Thursday, September 17, 2009

A Bit of Green Sanity from Thomas Friedman

I'm often a few days behind on what's going on. And would likely remain that way most of the time if it weren't for that handy "most popular emailed stories" list on the New York Times email that I get daily. Lo and behold, today's most popular is about "Portland Restaurants," and for once it means Portland, Maine not Portland, Oregon! It's great to read about Portland's food scene, and even to read about "my" farmer, Chris Cavendish of Fishbowl Farm, in the Times!

But I actually didn't read that story until I went back to check on Thomas L. Friedman's latest op-ed piece called "Have a Nice Day". And I wouldn't have looked at the list at all today if I hadn't been reading about the death (and life) of Mary Travers. Hearing about her death last night via a text message from Bekah caused a sad tug on the household. Not only did David and I grow up with the music and songs of Peter, Paul, and Mary (and David once fitted Mary's large feet into shoes when he worked at L. L. Bean long ago!), but Bekah and Anna also heard their share of their children's album.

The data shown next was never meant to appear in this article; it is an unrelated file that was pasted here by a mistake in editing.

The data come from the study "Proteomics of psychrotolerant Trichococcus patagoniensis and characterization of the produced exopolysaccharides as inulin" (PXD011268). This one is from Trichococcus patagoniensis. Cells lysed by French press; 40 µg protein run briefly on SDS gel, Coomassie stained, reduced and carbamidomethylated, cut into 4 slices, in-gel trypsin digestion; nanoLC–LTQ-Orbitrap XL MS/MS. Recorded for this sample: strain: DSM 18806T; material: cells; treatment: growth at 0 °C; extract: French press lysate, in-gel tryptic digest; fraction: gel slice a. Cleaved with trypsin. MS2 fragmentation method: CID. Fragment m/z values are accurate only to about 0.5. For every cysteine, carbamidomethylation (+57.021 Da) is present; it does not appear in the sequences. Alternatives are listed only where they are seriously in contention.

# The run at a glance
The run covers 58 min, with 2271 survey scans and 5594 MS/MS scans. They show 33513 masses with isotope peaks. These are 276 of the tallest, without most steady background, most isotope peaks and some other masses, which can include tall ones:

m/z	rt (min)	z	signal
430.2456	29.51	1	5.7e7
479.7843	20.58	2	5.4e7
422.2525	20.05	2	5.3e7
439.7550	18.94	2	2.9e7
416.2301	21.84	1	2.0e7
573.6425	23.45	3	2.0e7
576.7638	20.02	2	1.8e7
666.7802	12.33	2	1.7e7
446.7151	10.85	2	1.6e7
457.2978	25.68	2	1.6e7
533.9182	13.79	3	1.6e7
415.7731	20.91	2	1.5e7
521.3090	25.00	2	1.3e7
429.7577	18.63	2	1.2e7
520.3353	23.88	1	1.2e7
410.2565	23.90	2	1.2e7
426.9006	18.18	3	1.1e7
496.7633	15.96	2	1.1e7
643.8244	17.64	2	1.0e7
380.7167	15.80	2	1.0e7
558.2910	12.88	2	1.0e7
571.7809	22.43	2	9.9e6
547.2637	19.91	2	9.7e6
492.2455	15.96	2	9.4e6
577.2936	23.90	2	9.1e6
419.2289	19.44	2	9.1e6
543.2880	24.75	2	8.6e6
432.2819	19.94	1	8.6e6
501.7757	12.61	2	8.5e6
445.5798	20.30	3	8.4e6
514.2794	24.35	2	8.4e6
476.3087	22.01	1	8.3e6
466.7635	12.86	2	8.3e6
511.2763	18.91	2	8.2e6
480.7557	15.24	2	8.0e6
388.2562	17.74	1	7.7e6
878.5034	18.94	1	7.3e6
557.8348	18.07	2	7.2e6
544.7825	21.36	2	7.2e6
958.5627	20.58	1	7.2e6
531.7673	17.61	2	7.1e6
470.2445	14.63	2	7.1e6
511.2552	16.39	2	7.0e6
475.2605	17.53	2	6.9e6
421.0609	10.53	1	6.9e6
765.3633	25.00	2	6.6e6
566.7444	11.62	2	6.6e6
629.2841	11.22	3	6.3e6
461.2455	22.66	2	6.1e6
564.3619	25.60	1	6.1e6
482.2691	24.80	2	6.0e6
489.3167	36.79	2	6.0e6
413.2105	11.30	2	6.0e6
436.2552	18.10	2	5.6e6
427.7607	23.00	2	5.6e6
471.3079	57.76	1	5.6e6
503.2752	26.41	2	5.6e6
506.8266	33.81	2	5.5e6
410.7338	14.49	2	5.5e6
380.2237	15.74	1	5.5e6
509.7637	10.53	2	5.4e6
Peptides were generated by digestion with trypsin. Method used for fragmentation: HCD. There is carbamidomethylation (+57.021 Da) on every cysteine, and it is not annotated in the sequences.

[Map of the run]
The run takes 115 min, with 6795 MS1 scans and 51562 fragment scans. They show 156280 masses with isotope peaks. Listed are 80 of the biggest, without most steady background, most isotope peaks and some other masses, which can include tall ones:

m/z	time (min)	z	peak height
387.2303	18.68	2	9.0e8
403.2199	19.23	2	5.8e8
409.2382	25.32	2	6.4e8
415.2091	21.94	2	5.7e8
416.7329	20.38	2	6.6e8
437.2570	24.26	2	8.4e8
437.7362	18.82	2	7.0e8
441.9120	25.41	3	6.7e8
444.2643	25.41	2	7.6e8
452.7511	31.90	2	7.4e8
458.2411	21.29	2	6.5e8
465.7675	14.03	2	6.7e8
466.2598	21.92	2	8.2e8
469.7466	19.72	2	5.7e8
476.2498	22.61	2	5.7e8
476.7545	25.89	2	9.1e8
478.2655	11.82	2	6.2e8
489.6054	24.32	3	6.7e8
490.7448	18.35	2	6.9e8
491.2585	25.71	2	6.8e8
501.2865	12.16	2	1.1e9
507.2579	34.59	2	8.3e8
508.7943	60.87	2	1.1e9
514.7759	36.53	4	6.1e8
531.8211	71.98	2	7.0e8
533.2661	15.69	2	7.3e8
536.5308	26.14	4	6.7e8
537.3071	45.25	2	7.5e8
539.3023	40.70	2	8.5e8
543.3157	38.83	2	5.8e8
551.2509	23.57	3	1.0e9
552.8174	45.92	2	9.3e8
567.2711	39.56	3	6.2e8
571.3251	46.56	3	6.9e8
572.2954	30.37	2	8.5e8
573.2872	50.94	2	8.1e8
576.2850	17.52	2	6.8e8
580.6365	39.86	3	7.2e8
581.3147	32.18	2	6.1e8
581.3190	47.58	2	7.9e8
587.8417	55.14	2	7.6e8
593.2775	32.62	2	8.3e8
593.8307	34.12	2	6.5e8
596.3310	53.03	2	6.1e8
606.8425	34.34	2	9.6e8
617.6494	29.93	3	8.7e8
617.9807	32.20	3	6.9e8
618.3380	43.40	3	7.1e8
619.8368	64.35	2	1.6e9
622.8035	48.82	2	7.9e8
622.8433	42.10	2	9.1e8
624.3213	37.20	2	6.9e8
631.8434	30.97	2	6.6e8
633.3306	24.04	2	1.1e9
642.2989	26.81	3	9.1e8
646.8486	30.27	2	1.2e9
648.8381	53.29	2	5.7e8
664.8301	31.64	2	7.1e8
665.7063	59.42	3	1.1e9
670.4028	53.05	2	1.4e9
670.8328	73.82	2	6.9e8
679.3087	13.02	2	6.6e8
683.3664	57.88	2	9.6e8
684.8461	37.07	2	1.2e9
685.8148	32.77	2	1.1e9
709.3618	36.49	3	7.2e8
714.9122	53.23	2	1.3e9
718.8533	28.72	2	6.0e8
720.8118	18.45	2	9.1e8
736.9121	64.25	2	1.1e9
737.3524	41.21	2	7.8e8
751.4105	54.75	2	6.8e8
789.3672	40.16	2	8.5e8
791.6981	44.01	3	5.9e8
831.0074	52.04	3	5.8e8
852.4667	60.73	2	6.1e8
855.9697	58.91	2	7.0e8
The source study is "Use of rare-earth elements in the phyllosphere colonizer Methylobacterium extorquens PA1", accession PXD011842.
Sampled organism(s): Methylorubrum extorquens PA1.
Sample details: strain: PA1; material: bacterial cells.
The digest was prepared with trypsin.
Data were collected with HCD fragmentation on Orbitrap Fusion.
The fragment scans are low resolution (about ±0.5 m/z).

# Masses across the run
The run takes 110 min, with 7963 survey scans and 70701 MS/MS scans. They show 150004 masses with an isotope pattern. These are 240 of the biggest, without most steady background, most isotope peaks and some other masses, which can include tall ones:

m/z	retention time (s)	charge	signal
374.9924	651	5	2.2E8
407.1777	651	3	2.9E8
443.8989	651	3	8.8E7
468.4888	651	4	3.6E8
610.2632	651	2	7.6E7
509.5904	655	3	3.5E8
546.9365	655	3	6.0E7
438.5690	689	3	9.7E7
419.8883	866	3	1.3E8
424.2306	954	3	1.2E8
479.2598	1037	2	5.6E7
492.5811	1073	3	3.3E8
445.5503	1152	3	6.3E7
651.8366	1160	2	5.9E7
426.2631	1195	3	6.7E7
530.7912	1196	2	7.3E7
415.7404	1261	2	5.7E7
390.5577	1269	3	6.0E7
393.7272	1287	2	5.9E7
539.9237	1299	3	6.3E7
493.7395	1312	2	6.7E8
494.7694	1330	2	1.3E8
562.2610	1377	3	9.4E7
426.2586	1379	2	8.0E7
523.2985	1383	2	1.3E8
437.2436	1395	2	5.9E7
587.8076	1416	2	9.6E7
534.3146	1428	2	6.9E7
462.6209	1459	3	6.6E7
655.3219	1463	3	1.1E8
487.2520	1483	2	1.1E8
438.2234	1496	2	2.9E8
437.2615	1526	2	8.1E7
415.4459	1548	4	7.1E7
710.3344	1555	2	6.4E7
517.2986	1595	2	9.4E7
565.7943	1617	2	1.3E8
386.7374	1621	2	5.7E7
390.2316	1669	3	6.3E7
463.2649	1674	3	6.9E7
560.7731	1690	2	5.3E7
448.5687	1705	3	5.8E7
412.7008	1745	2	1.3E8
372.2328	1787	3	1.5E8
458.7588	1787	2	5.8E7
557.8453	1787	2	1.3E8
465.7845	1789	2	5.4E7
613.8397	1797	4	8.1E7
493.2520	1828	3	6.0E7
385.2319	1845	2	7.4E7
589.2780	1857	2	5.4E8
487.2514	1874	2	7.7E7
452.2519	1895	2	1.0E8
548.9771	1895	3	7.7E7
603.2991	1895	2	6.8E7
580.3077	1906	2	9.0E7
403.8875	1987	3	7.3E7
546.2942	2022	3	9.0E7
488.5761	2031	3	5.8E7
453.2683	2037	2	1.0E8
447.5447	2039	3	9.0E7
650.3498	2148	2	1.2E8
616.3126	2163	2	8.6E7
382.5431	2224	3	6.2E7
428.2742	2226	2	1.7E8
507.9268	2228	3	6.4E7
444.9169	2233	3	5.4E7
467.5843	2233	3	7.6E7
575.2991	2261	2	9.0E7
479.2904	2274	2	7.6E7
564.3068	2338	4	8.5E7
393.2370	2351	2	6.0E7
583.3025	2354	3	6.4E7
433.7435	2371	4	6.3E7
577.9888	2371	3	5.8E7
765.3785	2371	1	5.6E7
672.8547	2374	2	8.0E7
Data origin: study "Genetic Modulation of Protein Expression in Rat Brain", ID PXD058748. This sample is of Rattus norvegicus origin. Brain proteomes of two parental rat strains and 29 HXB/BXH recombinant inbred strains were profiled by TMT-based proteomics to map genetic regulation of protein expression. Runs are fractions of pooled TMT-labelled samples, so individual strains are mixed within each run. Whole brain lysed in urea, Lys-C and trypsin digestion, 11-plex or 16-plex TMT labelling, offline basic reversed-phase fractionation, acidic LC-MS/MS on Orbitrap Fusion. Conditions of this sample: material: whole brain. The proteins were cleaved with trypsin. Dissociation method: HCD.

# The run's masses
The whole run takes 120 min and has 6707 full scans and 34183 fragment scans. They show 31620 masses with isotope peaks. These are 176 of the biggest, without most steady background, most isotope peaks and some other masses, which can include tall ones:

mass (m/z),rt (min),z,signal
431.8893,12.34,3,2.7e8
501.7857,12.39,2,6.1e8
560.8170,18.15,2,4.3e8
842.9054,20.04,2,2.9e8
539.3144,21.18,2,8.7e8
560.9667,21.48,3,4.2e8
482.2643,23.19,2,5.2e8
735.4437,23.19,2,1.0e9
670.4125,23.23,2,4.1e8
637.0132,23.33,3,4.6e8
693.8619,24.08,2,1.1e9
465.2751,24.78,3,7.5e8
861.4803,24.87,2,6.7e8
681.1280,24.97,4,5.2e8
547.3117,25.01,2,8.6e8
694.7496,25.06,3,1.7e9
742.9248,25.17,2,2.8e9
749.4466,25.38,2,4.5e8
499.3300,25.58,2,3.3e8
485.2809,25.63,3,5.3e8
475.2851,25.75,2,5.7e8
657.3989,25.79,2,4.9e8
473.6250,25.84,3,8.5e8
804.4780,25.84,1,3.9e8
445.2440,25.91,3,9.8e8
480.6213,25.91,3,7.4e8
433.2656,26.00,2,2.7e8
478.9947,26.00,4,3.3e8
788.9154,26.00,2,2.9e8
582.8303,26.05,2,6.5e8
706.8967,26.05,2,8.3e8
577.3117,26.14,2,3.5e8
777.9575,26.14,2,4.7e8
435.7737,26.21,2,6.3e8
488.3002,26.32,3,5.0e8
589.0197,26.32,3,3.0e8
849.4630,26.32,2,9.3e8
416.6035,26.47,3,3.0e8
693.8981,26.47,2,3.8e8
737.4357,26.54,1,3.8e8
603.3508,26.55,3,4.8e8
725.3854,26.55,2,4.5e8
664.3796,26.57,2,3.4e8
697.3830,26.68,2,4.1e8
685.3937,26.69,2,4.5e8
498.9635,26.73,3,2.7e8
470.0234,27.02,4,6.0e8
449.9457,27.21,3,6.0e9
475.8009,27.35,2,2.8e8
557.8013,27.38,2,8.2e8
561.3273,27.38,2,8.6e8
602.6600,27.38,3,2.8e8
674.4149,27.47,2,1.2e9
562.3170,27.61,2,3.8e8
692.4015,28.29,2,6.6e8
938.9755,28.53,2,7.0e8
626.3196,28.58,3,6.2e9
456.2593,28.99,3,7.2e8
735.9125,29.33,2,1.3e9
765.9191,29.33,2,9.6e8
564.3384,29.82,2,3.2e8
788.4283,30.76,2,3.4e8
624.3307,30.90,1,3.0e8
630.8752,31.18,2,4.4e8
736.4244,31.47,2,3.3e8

I guess this is how it often goes, with both reading and writing and blogging and maybe with life! You start out one place and end up in another. Which brings me back to Friedman's "Have a Nice Day"--about visiting a thriving California factory that makes machines that make solar panels. A positive, hopeful, financially viable, good-for-the-planet enterprise with one sad note: of the 14 solar panel factories that this company has built around the world, not one of them is in the United States. Not one. Most are in Germany, and China is coming right along behind Germany.

Read Friedman's piece if you want to know the reasons why it hasn't yet made sense for someone to build one of those solar panel factories right here. If you don't want to read it yourself, I'll say simply that it has to do largely with government policies and regulations, or rather, the lack of the kinds of policies that have been put in place in Germany, and now China, supporting such factories, which (need I point out?) would created all kinds of real "green jobs".

As Friedman says: "So right now, our federal and state subsidies for installing solar systems are largely paying for the cost of importing solar panels made in China, by Chinese workers, using hi-tech manufacturing equipment invented in America."

Hmmm. Kinda makes me feel hopeful and like I want to break something all at the same time.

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